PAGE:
Known for his black and white photography and his expertise in printing Bruce’s material is as valid today for the film photographer as ever. In an age when digital photography has become the norm, the principles which Bruce Barnbaum explains regarding the lens and f-stops and shutter speeds and the principles of design are as valid as ever and are often missed or skipped by the budding photographer when they pick up their first digital camera.
I heard an expression so long ago that I can no longer credit the author, but that author described “successful photography” (that is anything beyond the random snapshot level) as being “mind-guided photography” and he went on to elaborate that the more creative and perceptive the mind, the greather was the photography‚greater the assumption was that the craftsmanship of the photographic process was already mastered and a given; it was the way the content of the photograph was envisioned and captured that made the photograph a “statement” by the photographer rather than a random capture. Thus, he defined the Art of photography.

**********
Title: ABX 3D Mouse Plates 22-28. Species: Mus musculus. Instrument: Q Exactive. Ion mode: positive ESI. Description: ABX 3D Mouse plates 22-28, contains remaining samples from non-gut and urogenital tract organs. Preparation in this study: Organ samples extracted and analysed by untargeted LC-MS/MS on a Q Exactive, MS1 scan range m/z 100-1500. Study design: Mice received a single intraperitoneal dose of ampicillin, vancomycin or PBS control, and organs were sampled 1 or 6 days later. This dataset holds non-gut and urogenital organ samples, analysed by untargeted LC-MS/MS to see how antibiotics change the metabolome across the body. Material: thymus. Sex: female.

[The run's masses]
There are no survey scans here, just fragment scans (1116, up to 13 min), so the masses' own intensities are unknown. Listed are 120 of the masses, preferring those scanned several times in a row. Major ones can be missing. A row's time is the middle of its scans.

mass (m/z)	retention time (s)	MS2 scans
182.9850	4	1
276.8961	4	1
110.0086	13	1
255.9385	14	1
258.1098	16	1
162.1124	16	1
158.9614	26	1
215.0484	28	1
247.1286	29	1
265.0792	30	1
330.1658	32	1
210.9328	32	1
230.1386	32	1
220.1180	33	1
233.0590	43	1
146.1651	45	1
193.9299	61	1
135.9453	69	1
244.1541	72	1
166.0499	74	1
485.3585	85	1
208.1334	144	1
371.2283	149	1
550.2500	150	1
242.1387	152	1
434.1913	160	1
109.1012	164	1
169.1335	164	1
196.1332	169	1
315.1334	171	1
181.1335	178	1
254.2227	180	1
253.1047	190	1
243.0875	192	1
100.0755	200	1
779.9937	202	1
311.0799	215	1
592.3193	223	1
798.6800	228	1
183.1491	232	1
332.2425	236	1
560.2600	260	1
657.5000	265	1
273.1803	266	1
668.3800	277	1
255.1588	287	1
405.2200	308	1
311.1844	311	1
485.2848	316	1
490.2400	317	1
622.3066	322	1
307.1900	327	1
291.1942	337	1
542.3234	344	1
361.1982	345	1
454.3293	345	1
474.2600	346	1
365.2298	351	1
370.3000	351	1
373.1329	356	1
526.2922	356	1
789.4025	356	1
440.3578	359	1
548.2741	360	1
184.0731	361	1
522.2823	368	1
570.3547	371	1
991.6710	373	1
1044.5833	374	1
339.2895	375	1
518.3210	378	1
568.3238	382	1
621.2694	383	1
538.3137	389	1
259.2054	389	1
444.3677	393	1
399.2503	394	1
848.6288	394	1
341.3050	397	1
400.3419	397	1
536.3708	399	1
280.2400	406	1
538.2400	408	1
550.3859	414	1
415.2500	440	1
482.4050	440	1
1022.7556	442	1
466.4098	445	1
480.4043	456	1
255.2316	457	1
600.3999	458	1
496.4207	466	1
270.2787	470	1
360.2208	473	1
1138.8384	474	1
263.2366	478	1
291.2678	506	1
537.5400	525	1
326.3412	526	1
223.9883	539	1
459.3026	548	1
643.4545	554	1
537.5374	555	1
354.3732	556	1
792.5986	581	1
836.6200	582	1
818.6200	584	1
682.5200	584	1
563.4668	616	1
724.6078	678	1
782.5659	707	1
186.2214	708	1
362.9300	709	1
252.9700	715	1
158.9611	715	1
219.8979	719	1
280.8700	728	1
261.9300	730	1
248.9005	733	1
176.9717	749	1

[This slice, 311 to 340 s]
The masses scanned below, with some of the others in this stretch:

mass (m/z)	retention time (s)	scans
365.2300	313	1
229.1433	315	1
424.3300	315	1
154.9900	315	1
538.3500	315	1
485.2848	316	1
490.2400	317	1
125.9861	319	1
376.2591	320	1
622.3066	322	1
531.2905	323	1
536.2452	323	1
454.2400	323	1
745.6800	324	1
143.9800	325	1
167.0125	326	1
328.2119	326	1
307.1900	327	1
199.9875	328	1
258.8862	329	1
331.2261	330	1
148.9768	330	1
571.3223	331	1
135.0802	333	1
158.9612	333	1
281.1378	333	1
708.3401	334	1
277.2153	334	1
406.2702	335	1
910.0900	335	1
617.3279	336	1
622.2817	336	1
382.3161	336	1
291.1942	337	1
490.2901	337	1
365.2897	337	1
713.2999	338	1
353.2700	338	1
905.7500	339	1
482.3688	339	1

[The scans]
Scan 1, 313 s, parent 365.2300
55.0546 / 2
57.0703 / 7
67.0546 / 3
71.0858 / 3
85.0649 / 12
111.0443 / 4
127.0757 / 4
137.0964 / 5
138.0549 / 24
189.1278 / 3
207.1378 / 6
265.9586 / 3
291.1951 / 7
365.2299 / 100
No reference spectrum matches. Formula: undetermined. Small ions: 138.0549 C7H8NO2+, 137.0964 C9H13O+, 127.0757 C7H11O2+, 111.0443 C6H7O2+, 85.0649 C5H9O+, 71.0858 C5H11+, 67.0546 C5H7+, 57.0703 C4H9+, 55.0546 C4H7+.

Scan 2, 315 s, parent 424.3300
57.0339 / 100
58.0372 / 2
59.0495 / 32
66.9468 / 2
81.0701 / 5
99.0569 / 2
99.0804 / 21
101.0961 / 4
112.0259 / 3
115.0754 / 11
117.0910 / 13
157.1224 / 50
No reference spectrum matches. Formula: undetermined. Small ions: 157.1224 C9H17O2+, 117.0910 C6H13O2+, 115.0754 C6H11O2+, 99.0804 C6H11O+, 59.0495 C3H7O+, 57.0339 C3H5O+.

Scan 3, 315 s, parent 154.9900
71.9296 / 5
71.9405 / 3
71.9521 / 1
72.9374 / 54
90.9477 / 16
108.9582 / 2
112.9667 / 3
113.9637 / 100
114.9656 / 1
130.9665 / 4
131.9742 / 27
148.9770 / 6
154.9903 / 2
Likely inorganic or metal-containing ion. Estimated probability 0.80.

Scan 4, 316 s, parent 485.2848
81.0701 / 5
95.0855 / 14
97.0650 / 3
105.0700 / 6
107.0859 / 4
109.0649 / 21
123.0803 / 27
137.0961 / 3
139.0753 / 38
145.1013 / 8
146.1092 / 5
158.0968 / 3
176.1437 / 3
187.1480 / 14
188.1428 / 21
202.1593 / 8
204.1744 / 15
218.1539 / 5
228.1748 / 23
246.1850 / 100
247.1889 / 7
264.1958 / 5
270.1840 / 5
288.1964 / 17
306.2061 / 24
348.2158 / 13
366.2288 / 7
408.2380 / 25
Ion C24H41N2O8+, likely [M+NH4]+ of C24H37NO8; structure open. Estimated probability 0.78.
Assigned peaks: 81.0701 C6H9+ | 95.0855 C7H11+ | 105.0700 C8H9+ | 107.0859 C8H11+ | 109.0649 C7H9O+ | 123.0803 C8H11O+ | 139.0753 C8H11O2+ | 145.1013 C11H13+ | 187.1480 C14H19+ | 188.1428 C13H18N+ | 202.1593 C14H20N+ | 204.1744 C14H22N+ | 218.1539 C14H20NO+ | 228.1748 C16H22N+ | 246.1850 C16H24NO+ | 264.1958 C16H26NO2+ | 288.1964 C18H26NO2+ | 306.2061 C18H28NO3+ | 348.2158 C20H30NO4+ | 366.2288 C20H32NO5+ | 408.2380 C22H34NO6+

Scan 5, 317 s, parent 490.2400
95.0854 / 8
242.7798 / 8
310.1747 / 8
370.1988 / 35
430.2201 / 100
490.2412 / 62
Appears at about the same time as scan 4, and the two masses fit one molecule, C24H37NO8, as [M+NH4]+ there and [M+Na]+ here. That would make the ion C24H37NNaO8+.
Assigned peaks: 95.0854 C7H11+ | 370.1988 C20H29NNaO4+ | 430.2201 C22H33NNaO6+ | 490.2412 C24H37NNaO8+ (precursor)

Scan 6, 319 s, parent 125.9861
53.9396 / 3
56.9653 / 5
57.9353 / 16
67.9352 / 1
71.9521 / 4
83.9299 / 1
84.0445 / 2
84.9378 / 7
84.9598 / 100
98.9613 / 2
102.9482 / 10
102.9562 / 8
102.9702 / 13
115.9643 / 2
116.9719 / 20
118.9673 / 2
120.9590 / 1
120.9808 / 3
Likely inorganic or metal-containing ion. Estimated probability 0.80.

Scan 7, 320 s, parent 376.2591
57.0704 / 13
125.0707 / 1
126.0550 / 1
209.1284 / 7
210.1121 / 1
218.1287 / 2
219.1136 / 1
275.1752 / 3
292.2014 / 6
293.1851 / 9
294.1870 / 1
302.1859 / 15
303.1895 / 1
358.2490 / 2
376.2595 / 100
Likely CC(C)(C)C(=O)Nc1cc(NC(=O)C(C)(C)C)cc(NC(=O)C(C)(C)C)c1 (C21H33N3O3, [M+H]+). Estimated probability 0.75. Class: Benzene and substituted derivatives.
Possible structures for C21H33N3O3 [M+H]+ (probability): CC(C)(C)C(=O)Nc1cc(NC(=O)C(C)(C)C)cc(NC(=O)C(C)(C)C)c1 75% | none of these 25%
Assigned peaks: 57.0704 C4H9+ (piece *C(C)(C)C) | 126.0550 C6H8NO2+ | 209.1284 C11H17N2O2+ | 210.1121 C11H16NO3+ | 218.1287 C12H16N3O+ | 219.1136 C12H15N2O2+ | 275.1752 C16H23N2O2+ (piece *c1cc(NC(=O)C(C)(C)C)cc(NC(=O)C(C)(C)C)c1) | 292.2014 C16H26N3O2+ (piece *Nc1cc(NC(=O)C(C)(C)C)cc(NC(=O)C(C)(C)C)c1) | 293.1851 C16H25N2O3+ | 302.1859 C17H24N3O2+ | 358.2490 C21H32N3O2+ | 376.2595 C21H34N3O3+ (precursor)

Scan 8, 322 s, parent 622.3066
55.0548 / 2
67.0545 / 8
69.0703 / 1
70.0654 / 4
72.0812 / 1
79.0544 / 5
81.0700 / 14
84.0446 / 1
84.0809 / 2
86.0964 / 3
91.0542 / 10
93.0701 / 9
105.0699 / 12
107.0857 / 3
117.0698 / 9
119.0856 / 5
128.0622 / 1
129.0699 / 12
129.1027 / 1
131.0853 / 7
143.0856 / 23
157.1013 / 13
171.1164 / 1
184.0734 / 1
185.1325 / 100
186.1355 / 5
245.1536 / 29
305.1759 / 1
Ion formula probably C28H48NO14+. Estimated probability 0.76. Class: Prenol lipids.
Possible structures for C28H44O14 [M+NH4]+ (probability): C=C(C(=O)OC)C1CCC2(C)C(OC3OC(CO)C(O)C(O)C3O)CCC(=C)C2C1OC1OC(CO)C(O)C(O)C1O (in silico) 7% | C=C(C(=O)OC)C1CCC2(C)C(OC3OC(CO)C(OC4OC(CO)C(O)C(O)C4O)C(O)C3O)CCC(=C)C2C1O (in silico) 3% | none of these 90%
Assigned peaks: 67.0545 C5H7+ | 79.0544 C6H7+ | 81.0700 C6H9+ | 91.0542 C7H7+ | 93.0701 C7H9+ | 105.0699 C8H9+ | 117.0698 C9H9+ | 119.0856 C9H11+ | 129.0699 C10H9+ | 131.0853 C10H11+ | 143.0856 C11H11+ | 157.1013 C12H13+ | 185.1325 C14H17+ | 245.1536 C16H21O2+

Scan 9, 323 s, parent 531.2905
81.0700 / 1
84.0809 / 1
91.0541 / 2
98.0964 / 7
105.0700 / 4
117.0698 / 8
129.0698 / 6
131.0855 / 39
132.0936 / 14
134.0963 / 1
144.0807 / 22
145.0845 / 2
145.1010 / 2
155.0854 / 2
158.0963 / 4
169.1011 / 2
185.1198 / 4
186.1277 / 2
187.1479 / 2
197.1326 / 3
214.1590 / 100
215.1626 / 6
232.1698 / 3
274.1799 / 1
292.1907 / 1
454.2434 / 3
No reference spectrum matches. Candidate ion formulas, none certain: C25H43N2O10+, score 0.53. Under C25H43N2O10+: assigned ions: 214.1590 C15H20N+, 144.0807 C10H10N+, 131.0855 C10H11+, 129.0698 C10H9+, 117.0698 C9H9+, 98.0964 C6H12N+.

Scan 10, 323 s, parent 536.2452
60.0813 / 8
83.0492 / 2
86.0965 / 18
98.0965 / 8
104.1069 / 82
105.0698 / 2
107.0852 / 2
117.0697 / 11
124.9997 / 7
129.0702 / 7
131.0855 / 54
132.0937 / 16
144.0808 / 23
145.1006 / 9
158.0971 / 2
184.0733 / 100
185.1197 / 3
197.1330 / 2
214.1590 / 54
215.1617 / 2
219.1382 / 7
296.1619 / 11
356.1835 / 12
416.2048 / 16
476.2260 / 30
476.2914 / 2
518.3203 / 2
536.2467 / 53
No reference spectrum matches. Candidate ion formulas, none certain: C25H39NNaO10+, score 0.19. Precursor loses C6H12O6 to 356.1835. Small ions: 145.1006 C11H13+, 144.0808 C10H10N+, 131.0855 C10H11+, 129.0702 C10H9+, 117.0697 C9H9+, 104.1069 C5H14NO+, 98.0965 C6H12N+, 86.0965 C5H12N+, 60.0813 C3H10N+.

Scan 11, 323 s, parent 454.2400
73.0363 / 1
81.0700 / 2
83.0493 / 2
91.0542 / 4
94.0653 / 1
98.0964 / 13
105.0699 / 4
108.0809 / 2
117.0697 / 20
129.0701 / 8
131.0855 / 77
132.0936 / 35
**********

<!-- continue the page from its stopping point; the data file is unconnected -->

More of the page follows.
I would like to apply that concept here. Mastery of a process alone is not art. A carpenter may be a master of wood, but until they build something from their creative envisioning, they have not yet created art. The first two-thirds of THE ART OF PHOTOGRAPHY is about mastering process; the last third is about mastering the self and the creative process and this is where I find the book fascinating. How do we find art within ourselves? How do we get beyond mere documentation and find Art?